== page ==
What is x-commerce and why should marketers care?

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Mobile and the rise of on-demand services is fuelling a new form of commerce the IDC is calling xcommerce. 

Recently, we reported on the International Data Corporation’s (IDC) prediction that xcommerce in the Asia-Pacific region (excluding Japan) will rise from around US$7 trillion in 2015 to nearly US$17 trillion in 2019.

What is xcommerce? It’s a good question. A quick Google search doesn’t bring up a lot.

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The IDC is defining xcommerce as the increasingly innovative and complex business models of changing consumer-purchasing behavior over and above traditional ecommerce models.

It covers on-demand services (ODS), sharing economy services, online to offline (O2O), social commerce, content commerce, new payment and logistics systems, and customer experience.

“You need all the pieces to align – capable smartphones, payment, the apps and services and the offline integrations. Until all of them come together you don’t have the boom in the market,” says Shiv Putcha, associate director, AP telecom practice, IDC Asia-Pacific.

Xcommerce v omnichannel v O2O

The xcommerce term is designed to capture all mediums of engagement: ecommerce, mobile commerce, online to offline (O2O), local deliveries, on-demand services like Uber, and sharing services like Airbnb.

Asia leads the way

China is at the epicenter of this xcommerce revolution, with the Indian and Indonesian markets not far behind. It’s being fueled by Asia’s rising rates of smartphone adoption, mobile broadband availability and secure, user-friendly mobile payments.

It started with Alibaba’s Taobao and Tmall marketplaces redefining O2O, in a similar way (but very different business model) to Amazon.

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Tencent’s WeChat is considered the industry model when it comes to integrating all facets of the consumer purchase journey.

It began as a simple messaging app only a few years ago, and has since developed into an all-in-one mobile, social, ecommerce ecosystem.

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The app has 650 million monthly active users – a figure that grows in the tens of millions every month.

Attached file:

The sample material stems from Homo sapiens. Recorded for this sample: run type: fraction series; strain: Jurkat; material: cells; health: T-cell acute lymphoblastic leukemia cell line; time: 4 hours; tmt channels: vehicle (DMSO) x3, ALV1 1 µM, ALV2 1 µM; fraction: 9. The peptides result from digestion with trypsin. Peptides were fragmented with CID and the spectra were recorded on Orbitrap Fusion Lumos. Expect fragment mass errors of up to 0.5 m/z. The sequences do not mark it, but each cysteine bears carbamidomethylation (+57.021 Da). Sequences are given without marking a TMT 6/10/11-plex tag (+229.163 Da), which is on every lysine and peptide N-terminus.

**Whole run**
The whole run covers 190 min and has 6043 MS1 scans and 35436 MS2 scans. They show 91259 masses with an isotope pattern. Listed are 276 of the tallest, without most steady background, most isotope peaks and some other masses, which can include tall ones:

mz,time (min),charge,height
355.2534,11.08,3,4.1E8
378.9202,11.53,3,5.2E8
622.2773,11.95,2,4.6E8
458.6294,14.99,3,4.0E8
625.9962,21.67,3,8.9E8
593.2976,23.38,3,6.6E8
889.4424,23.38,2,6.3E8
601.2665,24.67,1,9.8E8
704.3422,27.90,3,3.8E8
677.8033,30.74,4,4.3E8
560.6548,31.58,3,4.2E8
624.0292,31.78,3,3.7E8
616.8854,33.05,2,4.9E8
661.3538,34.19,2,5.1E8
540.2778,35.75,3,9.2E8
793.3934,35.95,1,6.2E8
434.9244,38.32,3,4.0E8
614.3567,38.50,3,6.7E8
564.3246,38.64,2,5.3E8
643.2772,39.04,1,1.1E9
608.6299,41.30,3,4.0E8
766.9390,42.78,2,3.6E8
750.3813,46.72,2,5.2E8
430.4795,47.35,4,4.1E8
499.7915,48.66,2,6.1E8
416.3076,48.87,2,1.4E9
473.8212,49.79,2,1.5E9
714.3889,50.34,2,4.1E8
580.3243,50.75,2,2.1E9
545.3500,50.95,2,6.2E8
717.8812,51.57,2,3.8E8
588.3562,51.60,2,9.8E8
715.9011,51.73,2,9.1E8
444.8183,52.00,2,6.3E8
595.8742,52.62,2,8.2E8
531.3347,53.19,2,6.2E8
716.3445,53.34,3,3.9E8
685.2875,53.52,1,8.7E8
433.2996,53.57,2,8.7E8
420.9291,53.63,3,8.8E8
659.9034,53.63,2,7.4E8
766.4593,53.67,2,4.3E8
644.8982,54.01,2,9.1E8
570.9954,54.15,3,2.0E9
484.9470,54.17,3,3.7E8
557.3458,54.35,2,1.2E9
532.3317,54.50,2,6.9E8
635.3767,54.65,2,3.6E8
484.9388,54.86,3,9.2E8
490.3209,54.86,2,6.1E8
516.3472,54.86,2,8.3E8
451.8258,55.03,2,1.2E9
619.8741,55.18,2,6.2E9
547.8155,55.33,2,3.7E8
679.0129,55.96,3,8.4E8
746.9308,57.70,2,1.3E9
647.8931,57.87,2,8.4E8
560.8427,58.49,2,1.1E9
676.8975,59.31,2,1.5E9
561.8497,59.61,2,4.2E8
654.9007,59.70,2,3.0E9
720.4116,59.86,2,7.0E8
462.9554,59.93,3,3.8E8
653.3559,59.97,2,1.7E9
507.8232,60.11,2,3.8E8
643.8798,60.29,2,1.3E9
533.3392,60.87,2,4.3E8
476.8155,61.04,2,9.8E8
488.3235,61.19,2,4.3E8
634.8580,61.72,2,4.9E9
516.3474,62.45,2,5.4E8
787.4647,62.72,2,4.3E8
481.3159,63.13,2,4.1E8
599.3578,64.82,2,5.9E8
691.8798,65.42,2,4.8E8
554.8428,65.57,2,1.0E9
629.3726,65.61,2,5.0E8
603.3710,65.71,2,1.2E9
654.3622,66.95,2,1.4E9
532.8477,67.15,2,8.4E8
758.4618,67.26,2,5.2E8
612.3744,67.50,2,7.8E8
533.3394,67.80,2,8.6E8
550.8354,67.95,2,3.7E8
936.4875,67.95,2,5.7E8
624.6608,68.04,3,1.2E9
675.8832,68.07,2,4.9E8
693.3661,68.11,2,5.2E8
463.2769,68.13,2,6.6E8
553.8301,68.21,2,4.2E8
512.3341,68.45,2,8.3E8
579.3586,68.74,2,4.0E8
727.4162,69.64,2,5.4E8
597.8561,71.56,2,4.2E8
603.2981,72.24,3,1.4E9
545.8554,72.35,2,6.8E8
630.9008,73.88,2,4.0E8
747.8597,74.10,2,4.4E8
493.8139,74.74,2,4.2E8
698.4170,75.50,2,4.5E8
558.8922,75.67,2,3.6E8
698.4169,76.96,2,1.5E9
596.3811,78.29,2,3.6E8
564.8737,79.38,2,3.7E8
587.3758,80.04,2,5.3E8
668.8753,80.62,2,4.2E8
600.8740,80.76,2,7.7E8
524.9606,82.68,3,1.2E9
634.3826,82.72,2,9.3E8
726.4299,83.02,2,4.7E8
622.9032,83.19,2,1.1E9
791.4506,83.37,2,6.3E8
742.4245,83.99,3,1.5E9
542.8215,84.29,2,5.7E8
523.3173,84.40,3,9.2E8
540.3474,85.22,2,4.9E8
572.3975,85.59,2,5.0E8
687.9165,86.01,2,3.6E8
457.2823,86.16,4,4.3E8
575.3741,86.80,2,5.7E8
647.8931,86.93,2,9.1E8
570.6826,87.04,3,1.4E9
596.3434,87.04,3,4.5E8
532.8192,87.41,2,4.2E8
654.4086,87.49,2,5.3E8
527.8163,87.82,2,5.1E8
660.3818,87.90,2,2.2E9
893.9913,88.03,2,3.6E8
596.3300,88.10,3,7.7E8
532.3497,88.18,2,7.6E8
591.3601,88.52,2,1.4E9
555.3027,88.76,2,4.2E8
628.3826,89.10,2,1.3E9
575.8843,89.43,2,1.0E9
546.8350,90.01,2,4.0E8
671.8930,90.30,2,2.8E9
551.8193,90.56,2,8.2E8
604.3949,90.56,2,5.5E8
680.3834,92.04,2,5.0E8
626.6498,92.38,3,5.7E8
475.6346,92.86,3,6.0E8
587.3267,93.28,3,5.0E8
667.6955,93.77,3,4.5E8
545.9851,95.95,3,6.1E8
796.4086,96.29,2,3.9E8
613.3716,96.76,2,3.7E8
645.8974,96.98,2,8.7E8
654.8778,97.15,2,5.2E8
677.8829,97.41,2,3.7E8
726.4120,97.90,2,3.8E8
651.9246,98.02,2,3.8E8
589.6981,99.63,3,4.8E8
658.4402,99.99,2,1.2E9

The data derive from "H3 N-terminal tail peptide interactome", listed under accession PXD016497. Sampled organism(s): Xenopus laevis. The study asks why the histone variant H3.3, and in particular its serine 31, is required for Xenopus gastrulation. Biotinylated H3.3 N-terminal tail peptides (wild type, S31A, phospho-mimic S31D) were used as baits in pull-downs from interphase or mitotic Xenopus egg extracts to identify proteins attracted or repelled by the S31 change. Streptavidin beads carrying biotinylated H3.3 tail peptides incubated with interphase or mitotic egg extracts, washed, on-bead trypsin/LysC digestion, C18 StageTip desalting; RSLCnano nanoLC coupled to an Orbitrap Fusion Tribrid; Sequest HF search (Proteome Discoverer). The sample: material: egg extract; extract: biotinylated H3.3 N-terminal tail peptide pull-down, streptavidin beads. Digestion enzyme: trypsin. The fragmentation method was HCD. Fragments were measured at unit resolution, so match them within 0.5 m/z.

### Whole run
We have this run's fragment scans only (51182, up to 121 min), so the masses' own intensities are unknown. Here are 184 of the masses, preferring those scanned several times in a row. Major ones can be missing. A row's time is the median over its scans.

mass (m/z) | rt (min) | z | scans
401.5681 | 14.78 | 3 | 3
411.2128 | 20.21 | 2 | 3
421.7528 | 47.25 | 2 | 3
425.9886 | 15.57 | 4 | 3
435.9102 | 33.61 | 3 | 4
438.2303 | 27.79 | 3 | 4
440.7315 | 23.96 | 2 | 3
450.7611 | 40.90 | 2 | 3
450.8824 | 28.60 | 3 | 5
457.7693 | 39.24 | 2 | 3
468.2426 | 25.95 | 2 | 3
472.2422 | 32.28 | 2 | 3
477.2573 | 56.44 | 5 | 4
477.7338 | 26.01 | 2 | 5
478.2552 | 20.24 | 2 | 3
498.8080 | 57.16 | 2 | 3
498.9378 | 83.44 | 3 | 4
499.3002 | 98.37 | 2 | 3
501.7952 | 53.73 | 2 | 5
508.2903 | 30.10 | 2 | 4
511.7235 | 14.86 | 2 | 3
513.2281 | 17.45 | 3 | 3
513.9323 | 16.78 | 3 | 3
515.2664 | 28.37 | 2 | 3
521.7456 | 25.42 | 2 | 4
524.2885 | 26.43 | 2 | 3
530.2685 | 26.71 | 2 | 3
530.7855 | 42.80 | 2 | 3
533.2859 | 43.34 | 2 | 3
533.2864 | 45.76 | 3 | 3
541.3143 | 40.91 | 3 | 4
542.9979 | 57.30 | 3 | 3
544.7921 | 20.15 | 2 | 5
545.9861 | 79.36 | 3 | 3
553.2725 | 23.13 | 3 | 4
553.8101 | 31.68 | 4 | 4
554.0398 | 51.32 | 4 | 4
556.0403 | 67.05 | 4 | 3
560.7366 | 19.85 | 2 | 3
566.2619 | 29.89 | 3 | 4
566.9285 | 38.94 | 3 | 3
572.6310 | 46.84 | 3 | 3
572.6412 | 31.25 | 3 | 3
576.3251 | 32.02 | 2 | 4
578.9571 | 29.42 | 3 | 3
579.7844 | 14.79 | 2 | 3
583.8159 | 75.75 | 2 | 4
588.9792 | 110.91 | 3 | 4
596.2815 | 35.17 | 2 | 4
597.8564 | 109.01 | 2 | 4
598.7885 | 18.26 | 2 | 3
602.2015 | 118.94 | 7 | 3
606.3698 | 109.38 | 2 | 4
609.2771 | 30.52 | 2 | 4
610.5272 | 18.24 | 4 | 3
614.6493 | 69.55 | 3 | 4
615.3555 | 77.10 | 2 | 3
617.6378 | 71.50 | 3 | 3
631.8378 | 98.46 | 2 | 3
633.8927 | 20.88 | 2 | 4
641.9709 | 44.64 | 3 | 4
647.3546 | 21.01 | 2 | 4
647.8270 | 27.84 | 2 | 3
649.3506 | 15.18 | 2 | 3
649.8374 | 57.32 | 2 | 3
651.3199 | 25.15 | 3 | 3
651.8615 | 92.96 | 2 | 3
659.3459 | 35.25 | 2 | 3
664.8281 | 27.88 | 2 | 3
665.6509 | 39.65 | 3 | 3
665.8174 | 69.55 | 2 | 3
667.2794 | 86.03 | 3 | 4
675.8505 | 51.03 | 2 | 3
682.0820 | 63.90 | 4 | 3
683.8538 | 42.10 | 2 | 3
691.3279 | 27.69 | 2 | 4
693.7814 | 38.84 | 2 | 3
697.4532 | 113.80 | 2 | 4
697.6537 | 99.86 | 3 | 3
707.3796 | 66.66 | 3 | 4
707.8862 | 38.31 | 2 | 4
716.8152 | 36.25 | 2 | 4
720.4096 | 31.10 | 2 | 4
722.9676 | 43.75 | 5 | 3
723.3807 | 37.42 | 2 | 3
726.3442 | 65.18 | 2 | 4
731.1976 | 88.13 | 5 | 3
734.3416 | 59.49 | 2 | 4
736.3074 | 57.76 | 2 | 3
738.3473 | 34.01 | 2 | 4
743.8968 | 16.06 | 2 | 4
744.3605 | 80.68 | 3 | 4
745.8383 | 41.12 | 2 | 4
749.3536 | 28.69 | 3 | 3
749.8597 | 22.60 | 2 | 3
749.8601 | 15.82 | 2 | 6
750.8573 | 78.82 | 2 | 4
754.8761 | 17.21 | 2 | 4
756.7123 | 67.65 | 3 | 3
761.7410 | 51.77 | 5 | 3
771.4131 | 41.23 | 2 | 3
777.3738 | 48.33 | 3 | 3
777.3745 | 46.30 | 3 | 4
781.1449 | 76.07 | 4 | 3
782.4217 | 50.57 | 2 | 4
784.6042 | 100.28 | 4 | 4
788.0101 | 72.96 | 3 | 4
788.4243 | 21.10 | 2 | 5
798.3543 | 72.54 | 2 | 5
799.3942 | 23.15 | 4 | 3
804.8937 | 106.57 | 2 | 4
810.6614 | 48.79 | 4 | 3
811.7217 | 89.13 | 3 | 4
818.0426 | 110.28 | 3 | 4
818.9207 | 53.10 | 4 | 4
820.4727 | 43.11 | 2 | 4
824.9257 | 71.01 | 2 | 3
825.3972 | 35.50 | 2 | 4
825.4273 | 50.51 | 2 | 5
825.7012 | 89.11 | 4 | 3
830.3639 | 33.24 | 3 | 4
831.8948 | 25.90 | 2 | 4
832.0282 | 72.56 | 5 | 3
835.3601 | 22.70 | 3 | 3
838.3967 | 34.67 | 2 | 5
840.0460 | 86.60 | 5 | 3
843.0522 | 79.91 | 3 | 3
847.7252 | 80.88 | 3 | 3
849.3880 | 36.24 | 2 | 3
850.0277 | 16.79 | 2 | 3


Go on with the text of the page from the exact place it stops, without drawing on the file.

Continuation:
When users link their account to the app’s embedded WeChat Wallet with a bank account they are then able to do everything from paying utilities bills, to booking hospital appointments, ordering a pizza, buying movie tickets to hailing a taxi.

WeChat wallet also allows money transfers between friends, to a vendor or for payment in-store using a barcode. (WeChat also has an embedded QR reader, but that’s another story, which you can learn more about here.)

The more who get on it, the bigger it get, says Putcha.

Critical mass is at the core of it for these platforms and WeChat has achieved that. In markets like India and Southeast Asia, startups are still vying for market leader status, often by diversifying from their core origins.

Scootsy, a Mumbai-based start-up for example, has moved from a food and restaurant delivery service to a discovery and on-demand seller of everything from food, gifts, cakes, clothes, books, sporting gear and toys – including a partnership with British toy store Hamleys.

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Challenges to xcommerce

The challenges for markets like India and Indonesia include:

  • A lack of strong 3G and 4G connections in regions outside of the main cities
  • The limited sophistication of cheap smartphones
  • Latency and page load. (A mobile page in a market like Singapore or China will load in about 1 second. In emerging markets that could take eight seconds.)
  • Secure payments. Many users in Asia do not have credit cards. Trust issues also limit linking to debit cards. Mobile wallets, like WeChat Wallet – which act as an interface between the vendor and the consumer to ensure an additional level of security – are growing in popularity.

While more than 50% of ecommerce traffic in emerging Asia happens on a mobile, transactions on this medium are significantly less.